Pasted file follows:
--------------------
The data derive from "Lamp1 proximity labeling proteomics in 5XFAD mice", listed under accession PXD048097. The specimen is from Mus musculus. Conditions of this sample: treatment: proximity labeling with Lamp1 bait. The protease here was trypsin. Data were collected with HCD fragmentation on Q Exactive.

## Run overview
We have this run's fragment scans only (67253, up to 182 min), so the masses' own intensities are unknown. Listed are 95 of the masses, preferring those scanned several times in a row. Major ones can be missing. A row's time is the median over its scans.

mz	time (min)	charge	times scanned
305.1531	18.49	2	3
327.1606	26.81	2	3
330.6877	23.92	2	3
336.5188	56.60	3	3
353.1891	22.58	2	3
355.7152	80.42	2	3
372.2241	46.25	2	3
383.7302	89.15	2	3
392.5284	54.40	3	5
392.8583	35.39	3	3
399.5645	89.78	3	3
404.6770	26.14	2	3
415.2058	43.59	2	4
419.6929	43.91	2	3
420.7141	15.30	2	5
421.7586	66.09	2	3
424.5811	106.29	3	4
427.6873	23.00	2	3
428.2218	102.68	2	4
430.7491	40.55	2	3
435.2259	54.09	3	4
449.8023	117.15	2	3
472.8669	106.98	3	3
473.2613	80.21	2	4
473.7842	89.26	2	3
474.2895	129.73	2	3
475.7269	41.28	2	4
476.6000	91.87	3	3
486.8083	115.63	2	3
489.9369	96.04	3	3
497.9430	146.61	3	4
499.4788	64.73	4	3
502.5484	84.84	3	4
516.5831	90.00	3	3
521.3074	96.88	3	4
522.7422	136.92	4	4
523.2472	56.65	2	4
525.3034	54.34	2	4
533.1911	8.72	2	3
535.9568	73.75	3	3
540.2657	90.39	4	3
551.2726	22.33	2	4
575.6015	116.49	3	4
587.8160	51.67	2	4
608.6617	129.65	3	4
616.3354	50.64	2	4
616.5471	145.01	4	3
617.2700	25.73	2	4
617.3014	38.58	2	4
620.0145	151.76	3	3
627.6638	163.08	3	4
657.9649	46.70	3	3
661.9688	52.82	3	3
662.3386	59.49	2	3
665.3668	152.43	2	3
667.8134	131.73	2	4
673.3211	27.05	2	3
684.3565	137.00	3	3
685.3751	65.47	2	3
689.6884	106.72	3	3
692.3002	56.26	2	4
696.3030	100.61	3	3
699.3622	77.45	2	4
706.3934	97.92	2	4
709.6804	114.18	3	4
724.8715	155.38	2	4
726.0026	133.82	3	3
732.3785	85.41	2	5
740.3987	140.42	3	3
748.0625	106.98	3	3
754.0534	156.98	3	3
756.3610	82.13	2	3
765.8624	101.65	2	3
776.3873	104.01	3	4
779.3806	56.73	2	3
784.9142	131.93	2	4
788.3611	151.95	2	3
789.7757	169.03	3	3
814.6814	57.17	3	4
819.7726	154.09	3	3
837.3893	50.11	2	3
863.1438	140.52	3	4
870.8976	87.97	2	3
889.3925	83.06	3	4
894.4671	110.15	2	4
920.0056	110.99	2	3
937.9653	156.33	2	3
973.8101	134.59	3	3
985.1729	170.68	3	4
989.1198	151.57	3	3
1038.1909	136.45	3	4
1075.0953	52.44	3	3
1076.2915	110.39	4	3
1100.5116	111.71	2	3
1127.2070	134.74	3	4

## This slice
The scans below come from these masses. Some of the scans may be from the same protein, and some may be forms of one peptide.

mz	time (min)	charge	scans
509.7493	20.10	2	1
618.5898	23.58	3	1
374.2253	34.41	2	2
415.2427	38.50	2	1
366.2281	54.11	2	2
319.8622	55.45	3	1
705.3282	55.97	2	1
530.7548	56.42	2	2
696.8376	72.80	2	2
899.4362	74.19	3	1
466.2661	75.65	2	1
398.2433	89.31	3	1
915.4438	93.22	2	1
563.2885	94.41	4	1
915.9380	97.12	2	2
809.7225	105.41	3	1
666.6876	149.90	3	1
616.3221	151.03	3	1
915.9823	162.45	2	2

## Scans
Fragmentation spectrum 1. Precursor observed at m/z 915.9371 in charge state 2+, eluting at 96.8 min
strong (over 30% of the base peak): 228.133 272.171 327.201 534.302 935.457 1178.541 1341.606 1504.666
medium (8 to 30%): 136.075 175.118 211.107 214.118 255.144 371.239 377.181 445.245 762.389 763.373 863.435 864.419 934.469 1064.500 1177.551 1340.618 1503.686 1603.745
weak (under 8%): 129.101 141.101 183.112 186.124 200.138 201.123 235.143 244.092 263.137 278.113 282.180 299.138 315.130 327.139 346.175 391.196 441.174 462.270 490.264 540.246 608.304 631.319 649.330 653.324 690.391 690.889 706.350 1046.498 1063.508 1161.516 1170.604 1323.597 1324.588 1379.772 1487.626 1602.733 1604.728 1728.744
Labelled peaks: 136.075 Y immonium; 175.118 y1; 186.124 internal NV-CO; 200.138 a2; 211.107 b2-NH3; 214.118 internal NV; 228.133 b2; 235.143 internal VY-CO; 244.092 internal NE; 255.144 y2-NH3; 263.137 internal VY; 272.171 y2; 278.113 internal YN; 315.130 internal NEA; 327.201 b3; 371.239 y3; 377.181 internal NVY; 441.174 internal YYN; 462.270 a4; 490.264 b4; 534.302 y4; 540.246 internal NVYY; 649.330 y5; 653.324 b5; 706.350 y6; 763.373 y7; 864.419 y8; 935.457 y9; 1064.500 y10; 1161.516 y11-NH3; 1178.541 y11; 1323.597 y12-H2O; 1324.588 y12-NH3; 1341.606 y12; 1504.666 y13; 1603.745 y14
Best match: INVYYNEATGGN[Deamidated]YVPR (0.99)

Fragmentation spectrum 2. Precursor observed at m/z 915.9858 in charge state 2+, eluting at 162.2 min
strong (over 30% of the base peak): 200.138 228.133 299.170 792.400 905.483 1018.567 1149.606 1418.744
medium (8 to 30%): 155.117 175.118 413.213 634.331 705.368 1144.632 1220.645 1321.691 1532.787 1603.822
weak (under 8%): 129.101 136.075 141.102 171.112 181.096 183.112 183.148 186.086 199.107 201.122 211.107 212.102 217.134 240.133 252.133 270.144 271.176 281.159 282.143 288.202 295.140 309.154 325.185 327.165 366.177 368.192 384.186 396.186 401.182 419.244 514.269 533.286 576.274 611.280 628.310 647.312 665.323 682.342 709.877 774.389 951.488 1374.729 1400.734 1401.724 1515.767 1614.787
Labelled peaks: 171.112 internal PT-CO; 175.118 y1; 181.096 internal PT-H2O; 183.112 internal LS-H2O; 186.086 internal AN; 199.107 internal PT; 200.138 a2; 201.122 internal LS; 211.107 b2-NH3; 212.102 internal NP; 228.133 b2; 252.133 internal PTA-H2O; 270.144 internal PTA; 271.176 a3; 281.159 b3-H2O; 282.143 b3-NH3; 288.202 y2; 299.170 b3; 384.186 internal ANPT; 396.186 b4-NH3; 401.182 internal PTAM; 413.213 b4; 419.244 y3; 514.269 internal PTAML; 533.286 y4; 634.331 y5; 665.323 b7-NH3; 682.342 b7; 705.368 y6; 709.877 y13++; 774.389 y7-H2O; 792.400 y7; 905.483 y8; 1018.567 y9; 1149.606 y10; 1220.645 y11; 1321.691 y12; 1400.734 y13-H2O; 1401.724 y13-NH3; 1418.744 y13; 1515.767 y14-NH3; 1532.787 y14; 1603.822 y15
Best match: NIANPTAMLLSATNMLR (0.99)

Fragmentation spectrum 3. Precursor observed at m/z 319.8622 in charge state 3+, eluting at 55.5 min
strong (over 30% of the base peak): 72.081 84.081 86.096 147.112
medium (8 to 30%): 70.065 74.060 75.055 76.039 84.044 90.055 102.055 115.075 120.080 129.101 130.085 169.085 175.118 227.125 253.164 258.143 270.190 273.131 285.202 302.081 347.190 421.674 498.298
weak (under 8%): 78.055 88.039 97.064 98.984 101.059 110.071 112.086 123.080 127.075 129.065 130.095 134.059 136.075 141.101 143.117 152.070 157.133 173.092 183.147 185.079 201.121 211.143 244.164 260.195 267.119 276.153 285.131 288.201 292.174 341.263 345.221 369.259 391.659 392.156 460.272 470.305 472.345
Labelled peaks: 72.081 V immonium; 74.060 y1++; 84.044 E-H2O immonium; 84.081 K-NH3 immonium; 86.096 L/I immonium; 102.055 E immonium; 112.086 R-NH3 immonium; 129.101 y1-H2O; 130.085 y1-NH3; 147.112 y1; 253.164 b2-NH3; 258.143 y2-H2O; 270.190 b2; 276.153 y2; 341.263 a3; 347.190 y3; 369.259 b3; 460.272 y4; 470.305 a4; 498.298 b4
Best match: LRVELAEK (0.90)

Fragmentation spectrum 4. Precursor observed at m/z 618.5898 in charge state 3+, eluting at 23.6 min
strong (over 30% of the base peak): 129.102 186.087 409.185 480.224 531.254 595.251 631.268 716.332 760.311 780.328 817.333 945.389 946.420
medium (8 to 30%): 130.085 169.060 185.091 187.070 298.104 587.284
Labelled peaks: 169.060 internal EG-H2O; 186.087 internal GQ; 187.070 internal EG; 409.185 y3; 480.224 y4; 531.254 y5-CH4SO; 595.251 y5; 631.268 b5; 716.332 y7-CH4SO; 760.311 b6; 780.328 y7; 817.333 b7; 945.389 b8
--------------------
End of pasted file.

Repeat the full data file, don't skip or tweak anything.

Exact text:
The data derive from "Lamp1 proximity labeling proteomics in 5XFAD mice", listed under accession PXD048097. The specimen is from Mus musculus. Conditions of this sample: treatment: proximity labeling with Lamp1 bait. The protease here was trypsin. Data were collected with HCD fragmentation on Q Exactive.

## Run overview
We have this run's fragment scans only (67253, up to 182 min), so the masses' own intensities are unknown. Listed are 95 of the masses, preferring those scanned several times in a row. Major ones can be missing. A row's time is the median over its scans.

mz	time (min)	charge	times scanned
305.1531	18.49	2	3
327.1606	26.81	2	3
330.6877	23.92	2	3
336.5188	56.60	3	3
353.1891	22.58	2	3
355.7152	80.42	2	3
372.2241	46.25	2	3
383.7302	89.15	2	3
392.5284	54.40	3	5
392.8583	35.39	3	3
399.5645	89.78	3	3
404.6770	26.14	2	3
415.2058	43.59	2	4
419.6929	43.91	2	3
420.7141	15.30	2	5
421.7586	66.09	2	3
424.5811	106.29	3	4
427.6873	23.00	2	3
428.2218	102.68	2	4
430.7491	40.55	2	3
435.2259	54.09	3	4
449.8023	117.15	2	3
472.8669	106.98	3	3
473.2613	80.21	2	4
473.7842	89.26	2	3
474.2895	129.73	2	3
475.7269	41.28	2	4
476.6000	91.87	3	3
486.8083	115.63	2	3
489.9369	96.04	3	3
497.9430	146.61	3	4
499.4788	64.73	4	3
502.5484	84.84	3	4
516.5831	90.00	3	3
521.3074	96.88	3	4
522.7422	136.92	4	4
523.2472	56.65	2	4
525.3034	54.34	2	4
533.1911	8.72	2	3
535.9568	73.75	3	3
540.2657	90.39	4	3
551.2726	22.33	2	4
575.6015	116.49	3	4
587.8160	51.67	2	4
608.6617	129.65	3	4
616.3354	50.64	2	4
616.5471	145.01	4	3
617.2700	25.73	2	4
617.3014	38.58	2	4
620.0145	151.76	3	3
627.6638	163.08	3	4
657.9649	46.70	3	3
661.9688	52.82	3	3
662.3386	59.49	2	3
665.3668	152.43	2	3
667.8134	131.73	2	4
673.3211	27.05	2	3
684.3565	137.00	3	3
685.3751	65.47	2	3
689.6884	106.72	3	3
692.3002	56.26	2	4
696.3030	100.61	3	3
699.3622	77.45	2	4
706.3934	97.92	2	4
709.6804	114.18	3	4
724.8715	155.38	2	4
726.0026	133.82	3	3
732.3785	85.41	2	5
740.3987	140.42	3	3
748.0625	106.98	3	3
754.0534	156.98	3	3
756.3610	82.13	2	3
765.8624	101.65	2	3
776.3873	104.01	3	4
779.3806	56.73	2	3
784.9142	131.93	2	4
788.3611	151.95	2	3
789.7757	169.03	3	3
814.6814	57.17	3	4
819.7726	154.09	3	3
837.3893	50.11	2	3
863.1438	140.52	3	4
870.8976	87.97	2	3
889.3925	83.06	3	4
894.4671	110.15	2	4
920.0056	110.99	2	3
937.9653	156.33	2	3
973.8101	134.59	3	3
985.1729	170.68	3	4
989.1198	151.57	3	3
1038.1909	136.45	3	4
1075.0953	52.44	3	3
1076.2915	110.39	4	3
1100.5116	111.71	2	3
1127.2070	134.74	3	4

## This slice
The scans below come from these masses. Some of the scans may be from the same protein, and some may be forms of one peptide.

mz	time (min)	charge	scans
509.7493	20.10	2	1
618.5898	23.58	3	1
374.2253	34.41	2	2
415.2427	38.50	2	1
366.2281	54.11	2	2
319.8622	55.45	3	1
705.3282	55.97	2	1
530.7548	56.42	2	2
696.8376	72.80	2	2
899.4362	74.19	3	1
466.2661	75.65	2	1
398.2433	89.31	3	1
915.4438	93.22	2	1
563.2885	94.41	4	1
915.9380	97.12	2	2
809.7225	105.41	3	1
666.6876	149.90	3	1
616.3221	151.03	3	1
915.9823	162.45	2	2

## Scans
Fragmentation spectrum 1. Precursor observed at m/z 915.9371 in charge state 2+, eluting at 96.8 min
strong (over 30% of the base peak): 228.133 272.171 327.201 534.302 935.457 1178.541 1341.606 1504.666
medium (8 to 30%): 136.075 175.118 211.107 214.118 255.144 371.239 377.181 445.245 762.389 763.373 863.435 864.419 934.469 1064.500 1177.551 1340.618 1503.686 1603.745
weak (under 8%): 129.101 141.101 183.112 186.124 200.138 201.123 235.143 244.092 263.137 278.113 282.180 299.138 315.130 327.139 346.175 391.196 441.174 462.270 490.264 540.246 608.304 631.319 649.330 653.324 690.391 690.889 706.350 1046.498 1063.508 1161.516 1170.604 1323.597 1324.588 1379.772 1487.626 1602.733 1604.728 1728.744
Labelled peaks: 136.075 Y immonium; 175.118 y1; 186.124 internal NV-CO; 200.138 a2; 211.107 b2-NH3; 214.118 internal NV; 228.133 b2; 235.143 internal VY-CO; 244.092 internal NE; 255.144 y2-NH3; 263.137 internal VY; 272.171 y2; 278.113 internal YN; 315.130 internal NEA; 327.201 b3; 371.239 y3; 377.181 internal NVY; 441.174 internal YYN; 462.270 a4; 490.264 b4; 534.302 y4; 540.246 internal NVYY; 649.330 y5; 653.324 b5; 706.350 y6; 763.373 y7; 864.419 y8; 935.457 y9; 1064.500 y10; 1161.516 y11-NH3; 1178.541 y11; 1323.597 y12-H2O; 1324.588 y12-NH3; 1341.606 y12; 1504.666 y13; 1603.745 y14
Best match: INVYYNEATGGN[Deamidated]YVPR (0.99)

Fragmentation spectrum 2. Precursor observed at m/z 915.9858 in charge state 2+, eluting at 162.2 min
strong (over 30% of the base peak): 200.138 228.133 299.170 792.400 905.483 1018.567 1149.606 1418.744
medium (8 to 30%): 155.117 175.118 413.213 634.331 705.368 1144.632 1220.645 1321.691 1532.787 1603.822
weak (under 8%): 129.101 136.075 141.102 171.112 181.096 183.112 183.148 186.086 199.107 201.122 211.107 212.102 217.134 240.133 252.133 270.144 271.176 281.159 282.143 288.202 295.140 309.154 325.185 327.165 366.177 368.192 384.186 396.186 401.182 419.244 514.269 533.286 576.274 611.280 628.310 647.312 665.323 682.342 709.877 774.389 951.488 1374.729 1400.734 1401.724 1515.767 1614.787
Labelled peaks: 171.112 internal PT-CO; 175.118 y1; 181.096 internal PT-H2O; 183.112 internal LS-H2O; 186.086 internal AN; 199.107 internal PT; 200.138 a2; 201.122 internal LS; 211.107 b2-NH3; 212.102 internal NP; 228.133 b2; 252.133 internal PTA-H2O; 270.144 internal PTA; 271.176 a3; 281.159 b3-H2O; 282.143 b3-NH3; 288.202 y2; 299.170 b3; 384.186 internal ANPT; 396.186 b4-NH3; 401.182 internal PTAM; 413.213 b4; 419.244 y3; 514.269 internal PTAML; 533.286 y4; 634.331 y5; 665.323 b7-NH3; 682.342 b7; 705.368 y6; 709.877 y13++; 774.389 y7-H2O; 792.400 y7; 905.483 y8; 1018.567 y9; 1149.606 y10; 1220.645 y11; 1321.691 y12; 1400.734 y13-H2O; 1401.724 y13-NH3; 1418.744 y13; 1515.767 y14-NH3; 1532.787 y14; 1603.822 y15
Best match: NIANPTAMLLSATNMLR (0.99)

Fragmentation spectrum 3. Precursor observed at m/z 319.8622 in charge state 3+, eluting at 55.5 min
strong (over 30% of the base peak): 72.081 84.081 86.096 147.112
medium (8 to 30%): 70.065 74.060 75.055 76.039 84.044 90.055 102.055 115.075 120.080 129.101 130.085 169.085 175.118 227.125 253.164 258.143 270.190 273.131 285.202 302.081 347.190 421.674 498.298
weak (under 8%): 78.055 88.039 97.064 98.984 101.059 110.071 112.086 123.080 127.075 129.065 130.095 134.059 136.075 141.101 143.117 152.070 157.133 173.092 183.147 185.079 201.121 211.143 244.164 260.195 267.119 276.153 285.131 288.201 292.174 341.263 345.221 369.259 391.659 392.156 460.272 470.305 472.345
Labelled peaks: 72.081 V immonium; 74.060 y1++; 84.044 E-H2O immonium; 84.081 K-NH3 immonium; 86.096 L/I immonium; 102.055 E immonium; 112.086 R-NH3 immonium; 129.101 y1-H2O; 130.085 y1-NH3; 147.112 y1; 253.164 b2-NH3; 258.143 y2-H2O; 270.190 b2; 276.153 y2; 341.263 a3; 347.190 y3; 369.259 b3; 460.272 y4; 470.305 a4; 498.298 b4
Best match: LRVELAEK (0.90)

Fragmentation spectrum 4. Precursor observed at m/z 618.5898 in charge state 3+, eluting at 23.6 min
strong (over 30% of the base peak): 129.102 186.087 409.185 480.224 531.254 595.251 631.268 716.332 760.311 780.328 817.333 945.389 946.420
medium (8 to 30%): 130.085 169.060 185.091 187.070 298.104 587.284
Labelled peaks: 169.060 internal EG-H2O; 186.087 internal GQ; 187.070 internal EG; 409.185 y3; 480.224 y4; 531.254 y5-CH4SO; 595.251 y5; 631.268 b5; 716.332 y7-CH4SO; 760.311 b6; 780.328 y7; 817.333 b7; 945.389 b8